Linux Or Windows: Some technology decisions that seem simple can impact your company on a day-to-day basis. Therefore, you must identify which parameters must be observed in some cases.
For example, the choice of a company’s Operating System (OS) affects many issues, such as security, compatibility with solutions, day-to-day agility, and personalization, among other points.
Currently, we have two main OS on the market: Linux and Windows. Knowing more about them can help in this matter and allow better decisions to be made with the trends in your company.
We will present the main points about each of them below. Enjoy and clear your doubts.
Learn More About Linux
Linux is an open-source Operating System that has gained a lot of space in the business market. It is based on Unix and can be implemented on desktops, notebooks, and even tablets and smartphones.
Its open-source model makes its distribution free; you don’t need to buy its license to use it on your company’s machines. This also means another point: users can investigate the code in search of vulnerabilities and quickly identify problems. Likewise, there is also greater freedom in creating and distributing applications for Linux.
Learn More About Windows
Windows is still the most used operating system in the world. Created by Microsoft, it has versions of its OS specific to companies (Windows for Business), with resources focused on the demands of the business market. It is a multitasking OS; that is, it allows you to open several tools simultaneously. It also has OS versions for desktops, tablets, notebooks, and smartphones.
Find Out Which OS Is Best For Your Business
Given this information, how do you decide which OS is best for your company? For this, it is important to know their main differences and define which is the most advantageous for your company.
We will point out some issues that require your attention below.
Interface And Usability
This great divergence between the two OSs directly impacts their choice in the business environment. Many people are already used to the Windows interface, aren’t they? This happens because, in addition to the company establishing its standard, there is always the same interface and way of operating. On the other hand, Linux can have the same OS version with different interfaces, and there is also a greater possibility of customization.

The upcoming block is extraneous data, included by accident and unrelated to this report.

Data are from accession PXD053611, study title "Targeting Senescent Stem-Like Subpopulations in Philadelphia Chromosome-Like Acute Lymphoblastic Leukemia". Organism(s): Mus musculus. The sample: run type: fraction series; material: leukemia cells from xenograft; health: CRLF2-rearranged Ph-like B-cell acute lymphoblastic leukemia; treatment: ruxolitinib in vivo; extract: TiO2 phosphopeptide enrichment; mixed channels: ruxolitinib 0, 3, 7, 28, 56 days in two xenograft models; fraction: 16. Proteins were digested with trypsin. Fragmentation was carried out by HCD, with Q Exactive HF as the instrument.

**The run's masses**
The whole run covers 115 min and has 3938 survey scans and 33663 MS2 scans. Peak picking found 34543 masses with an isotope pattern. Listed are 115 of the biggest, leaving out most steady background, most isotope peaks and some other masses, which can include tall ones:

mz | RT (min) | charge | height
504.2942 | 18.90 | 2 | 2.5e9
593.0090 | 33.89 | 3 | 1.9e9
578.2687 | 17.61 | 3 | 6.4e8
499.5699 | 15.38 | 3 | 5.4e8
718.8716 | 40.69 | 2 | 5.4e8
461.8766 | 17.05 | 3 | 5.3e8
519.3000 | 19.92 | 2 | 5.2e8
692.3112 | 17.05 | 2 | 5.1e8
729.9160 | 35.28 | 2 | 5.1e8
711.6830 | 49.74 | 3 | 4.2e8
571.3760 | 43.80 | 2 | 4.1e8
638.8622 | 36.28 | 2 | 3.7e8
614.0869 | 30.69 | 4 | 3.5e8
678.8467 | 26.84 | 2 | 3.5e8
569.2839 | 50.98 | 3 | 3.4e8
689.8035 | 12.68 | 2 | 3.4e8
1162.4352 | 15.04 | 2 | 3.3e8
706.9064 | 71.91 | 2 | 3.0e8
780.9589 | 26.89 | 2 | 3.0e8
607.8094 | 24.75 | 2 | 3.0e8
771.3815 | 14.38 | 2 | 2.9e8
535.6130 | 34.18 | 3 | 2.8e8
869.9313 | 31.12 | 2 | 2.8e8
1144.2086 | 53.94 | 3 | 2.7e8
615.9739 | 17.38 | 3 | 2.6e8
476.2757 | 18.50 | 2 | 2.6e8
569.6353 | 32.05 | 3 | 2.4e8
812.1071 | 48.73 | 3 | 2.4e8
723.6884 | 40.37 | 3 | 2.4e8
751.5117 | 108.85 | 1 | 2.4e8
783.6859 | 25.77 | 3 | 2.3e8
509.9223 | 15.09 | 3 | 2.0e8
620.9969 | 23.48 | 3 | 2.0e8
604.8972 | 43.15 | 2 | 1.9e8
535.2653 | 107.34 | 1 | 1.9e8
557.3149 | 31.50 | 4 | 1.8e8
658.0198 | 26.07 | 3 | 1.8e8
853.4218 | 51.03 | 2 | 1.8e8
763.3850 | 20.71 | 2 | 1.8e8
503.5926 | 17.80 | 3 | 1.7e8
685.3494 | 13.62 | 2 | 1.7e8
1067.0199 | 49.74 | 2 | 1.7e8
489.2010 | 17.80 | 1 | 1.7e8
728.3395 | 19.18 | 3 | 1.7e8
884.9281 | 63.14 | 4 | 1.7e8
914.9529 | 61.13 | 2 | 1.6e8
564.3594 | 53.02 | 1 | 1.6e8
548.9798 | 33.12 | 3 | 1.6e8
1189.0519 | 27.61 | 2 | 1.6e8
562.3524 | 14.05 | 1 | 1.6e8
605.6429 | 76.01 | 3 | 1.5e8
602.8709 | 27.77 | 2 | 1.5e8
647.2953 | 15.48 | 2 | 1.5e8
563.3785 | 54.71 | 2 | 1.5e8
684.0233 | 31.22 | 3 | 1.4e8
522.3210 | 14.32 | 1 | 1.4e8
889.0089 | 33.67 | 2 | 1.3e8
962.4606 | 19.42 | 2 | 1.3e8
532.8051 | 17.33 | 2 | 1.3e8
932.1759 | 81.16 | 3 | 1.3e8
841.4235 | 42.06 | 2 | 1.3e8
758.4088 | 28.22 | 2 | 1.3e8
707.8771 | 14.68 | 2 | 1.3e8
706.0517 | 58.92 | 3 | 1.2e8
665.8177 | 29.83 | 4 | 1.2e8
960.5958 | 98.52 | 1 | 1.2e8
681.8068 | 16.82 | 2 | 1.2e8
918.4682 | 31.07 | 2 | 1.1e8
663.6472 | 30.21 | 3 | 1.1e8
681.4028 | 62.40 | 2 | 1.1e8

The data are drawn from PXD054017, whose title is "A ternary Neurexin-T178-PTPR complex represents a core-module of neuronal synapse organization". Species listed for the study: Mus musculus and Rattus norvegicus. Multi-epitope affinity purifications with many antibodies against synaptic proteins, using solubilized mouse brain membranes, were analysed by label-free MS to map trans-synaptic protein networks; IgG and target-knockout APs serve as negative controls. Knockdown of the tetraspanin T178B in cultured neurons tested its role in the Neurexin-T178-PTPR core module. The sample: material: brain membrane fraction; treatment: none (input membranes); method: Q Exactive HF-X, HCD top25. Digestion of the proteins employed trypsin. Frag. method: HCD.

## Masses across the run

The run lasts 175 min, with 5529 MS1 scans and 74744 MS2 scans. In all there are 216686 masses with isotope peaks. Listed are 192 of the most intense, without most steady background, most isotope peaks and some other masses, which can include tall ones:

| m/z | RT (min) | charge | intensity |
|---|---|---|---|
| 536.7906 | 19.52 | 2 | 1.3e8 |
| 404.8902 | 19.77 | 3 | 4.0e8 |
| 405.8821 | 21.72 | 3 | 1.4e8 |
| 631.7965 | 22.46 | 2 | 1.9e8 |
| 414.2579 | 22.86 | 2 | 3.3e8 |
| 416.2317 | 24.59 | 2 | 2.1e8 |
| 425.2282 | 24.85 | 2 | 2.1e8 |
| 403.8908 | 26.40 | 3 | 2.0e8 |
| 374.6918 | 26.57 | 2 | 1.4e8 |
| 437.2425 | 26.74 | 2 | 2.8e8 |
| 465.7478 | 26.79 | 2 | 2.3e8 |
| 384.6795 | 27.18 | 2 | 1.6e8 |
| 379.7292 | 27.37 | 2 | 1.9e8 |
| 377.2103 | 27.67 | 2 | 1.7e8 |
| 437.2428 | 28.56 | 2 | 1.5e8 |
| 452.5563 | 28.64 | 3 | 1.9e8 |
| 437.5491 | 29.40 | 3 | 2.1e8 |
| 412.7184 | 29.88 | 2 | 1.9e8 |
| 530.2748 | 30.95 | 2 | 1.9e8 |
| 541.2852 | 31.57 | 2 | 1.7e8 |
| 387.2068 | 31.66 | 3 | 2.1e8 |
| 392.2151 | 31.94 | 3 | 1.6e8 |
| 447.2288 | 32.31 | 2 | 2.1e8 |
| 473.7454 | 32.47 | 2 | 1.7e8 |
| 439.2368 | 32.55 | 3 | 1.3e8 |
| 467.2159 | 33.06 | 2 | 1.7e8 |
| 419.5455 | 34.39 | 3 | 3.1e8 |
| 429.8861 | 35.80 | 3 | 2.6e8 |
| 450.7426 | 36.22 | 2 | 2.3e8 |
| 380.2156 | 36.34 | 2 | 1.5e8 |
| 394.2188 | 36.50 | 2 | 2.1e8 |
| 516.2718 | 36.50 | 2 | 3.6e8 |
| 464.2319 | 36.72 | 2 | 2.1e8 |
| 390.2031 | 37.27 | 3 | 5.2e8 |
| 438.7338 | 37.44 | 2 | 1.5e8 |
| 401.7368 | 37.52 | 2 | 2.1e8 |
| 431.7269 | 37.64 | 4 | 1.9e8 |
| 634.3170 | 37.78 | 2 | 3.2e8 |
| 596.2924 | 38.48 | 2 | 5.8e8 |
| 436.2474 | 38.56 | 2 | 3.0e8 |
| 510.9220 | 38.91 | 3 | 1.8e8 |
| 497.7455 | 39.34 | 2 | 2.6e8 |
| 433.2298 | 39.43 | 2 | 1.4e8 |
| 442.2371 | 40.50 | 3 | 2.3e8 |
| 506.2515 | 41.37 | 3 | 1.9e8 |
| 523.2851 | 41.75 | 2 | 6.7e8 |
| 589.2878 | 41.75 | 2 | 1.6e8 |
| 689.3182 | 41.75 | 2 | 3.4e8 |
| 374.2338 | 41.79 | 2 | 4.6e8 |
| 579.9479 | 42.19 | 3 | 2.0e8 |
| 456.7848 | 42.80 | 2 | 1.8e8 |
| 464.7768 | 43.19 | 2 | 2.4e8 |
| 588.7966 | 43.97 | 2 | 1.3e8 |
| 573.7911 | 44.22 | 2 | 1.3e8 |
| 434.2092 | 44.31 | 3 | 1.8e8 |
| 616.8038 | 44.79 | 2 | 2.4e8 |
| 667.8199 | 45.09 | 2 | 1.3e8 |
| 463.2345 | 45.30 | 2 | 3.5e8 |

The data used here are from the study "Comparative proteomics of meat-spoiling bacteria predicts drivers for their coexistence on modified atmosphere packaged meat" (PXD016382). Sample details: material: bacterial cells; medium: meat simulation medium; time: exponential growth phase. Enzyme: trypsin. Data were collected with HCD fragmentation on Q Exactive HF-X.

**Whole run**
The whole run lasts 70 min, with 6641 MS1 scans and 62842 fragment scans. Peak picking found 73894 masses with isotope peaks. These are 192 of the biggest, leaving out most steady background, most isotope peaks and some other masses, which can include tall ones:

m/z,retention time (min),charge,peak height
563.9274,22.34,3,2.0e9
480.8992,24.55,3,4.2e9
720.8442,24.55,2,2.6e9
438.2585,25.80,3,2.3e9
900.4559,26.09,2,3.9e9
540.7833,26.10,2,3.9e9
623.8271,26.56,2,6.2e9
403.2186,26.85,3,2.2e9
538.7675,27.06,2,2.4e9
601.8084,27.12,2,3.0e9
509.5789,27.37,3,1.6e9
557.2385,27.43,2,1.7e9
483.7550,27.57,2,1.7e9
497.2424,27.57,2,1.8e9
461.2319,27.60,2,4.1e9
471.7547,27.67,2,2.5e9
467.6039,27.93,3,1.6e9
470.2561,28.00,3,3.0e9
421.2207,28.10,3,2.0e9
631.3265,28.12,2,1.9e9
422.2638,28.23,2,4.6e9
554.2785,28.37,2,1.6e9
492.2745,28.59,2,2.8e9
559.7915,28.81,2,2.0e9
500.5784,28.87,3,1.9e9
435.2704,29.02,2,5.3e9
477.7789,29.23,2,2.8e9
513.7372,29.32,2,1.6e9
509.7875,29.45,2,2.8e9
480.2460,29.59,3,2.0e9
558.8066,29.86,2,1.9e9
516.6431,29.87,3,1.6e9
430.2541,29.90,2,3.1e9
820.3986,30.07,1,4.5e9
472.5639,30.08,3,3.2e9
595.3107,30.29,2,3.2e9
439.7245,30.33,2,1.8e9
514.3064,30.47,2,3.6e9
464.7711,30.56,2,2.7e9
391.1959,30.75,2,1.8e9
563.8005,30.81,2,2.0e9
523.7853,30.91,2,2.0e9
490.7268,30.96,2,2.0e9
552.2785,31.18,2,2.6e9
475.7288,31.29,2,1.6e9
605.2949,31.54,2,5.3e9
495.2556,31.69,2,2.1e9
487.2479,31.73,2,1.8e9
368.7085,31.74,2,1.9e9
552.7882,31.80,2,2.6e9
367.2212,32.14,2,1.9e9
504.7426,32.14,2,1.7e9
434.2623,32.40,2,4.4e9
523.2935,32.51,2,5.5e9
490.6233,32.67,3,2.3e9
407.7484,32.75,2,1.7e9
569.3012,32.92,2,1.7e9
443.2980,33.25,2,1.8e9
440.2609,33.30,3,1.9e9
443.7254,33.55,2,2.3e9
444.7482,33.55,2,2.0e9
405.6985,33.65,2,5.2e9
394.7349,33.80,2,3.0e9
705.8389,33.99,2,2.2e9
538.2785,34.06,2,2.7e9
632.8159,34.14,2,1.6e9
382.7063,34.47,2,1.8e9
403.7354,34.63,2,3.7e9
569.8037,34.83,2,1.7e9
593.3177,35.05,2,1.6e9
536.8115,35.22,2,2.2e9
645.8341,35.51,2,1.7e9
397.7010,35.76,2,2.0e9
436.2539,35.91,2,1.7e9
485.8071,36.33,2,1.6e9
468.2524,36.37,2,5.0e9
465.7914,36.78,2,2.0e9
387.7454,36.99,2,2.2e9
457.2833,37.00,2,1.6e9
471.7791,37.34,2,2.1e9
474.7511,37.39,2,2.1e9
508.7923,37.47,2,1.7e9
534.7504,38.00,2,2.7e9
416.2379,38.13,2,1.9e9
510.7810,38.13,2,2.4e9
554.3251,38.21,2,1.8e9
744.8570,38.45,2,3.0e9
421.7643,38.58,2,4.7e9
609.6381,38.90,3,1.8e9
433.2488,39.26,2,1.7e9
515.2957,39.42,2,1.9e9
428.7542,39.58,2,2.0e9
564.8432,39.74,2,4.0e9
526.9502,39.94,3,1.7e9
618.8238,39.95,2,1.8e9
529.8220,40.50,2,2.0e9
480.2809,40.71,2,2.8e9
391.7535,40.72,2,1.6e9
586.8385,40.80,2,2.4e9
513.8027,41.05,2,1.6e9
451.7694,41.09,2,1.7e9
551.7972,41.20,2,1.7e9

Is this question an advantage or a disadvantage? Well, it depends. More “trained” users (usually technology professionals) like the possibility of customizing their interface according to what is most functional for their daily lives. More lay users may be surprised by the changes, especially if there is a rotation of machines.
For example, if a different notebook is always released for corporate trips if the person takes different models, he may find interfaces completely different from what he is used to and generate strangeness.
For those who like the possibility of customizing the interface according to its usability, this can generate a performance increase since it will be able to access services more agile and practically.
Linux is an open-source OS; that is, it is not proprietary. With that, you can install it without purchasing a license, making the process less expensive. This is important for companies with a high volume of devices; therefore, installing proprietary software can be costly.
On the other hand, Windows works with a proprietary license; that is, you must acquire the right to use it. The company provides special conditions for businesses to reduce costs in case of installation on multiple devices.
It is worth remembering an important issue: some managers use pirated Windows OS to reduce costs. This is extremely dangerous for the security of your business information, so don’t do that!
It is also important to identify issues related to information security and how this can interfere with your company’s day-to-day activities. For example, a more insecure OS requires more layers of protection daily.
Linux suffers fewer attacks compared to Windows for several reasons. First, because it is less used, it tends to be less targeted by hackers. Second, because it’s an open-source OS, bug fixes are made much more quickly than on proprietary systems.
And this statement is even made by a former retired Microsoft developer, David Plummer, who states precisely this point: Linux is safer to use than Windows.
However, both will need robust security mechanisms to protect information and be updated whenever new possibilities arise. After all, updates are aimed precisely at solving present faults. Be proactive and install them as soon as they appear, regardless of your choice. With this, you avoid being caught by surprise in case of problems.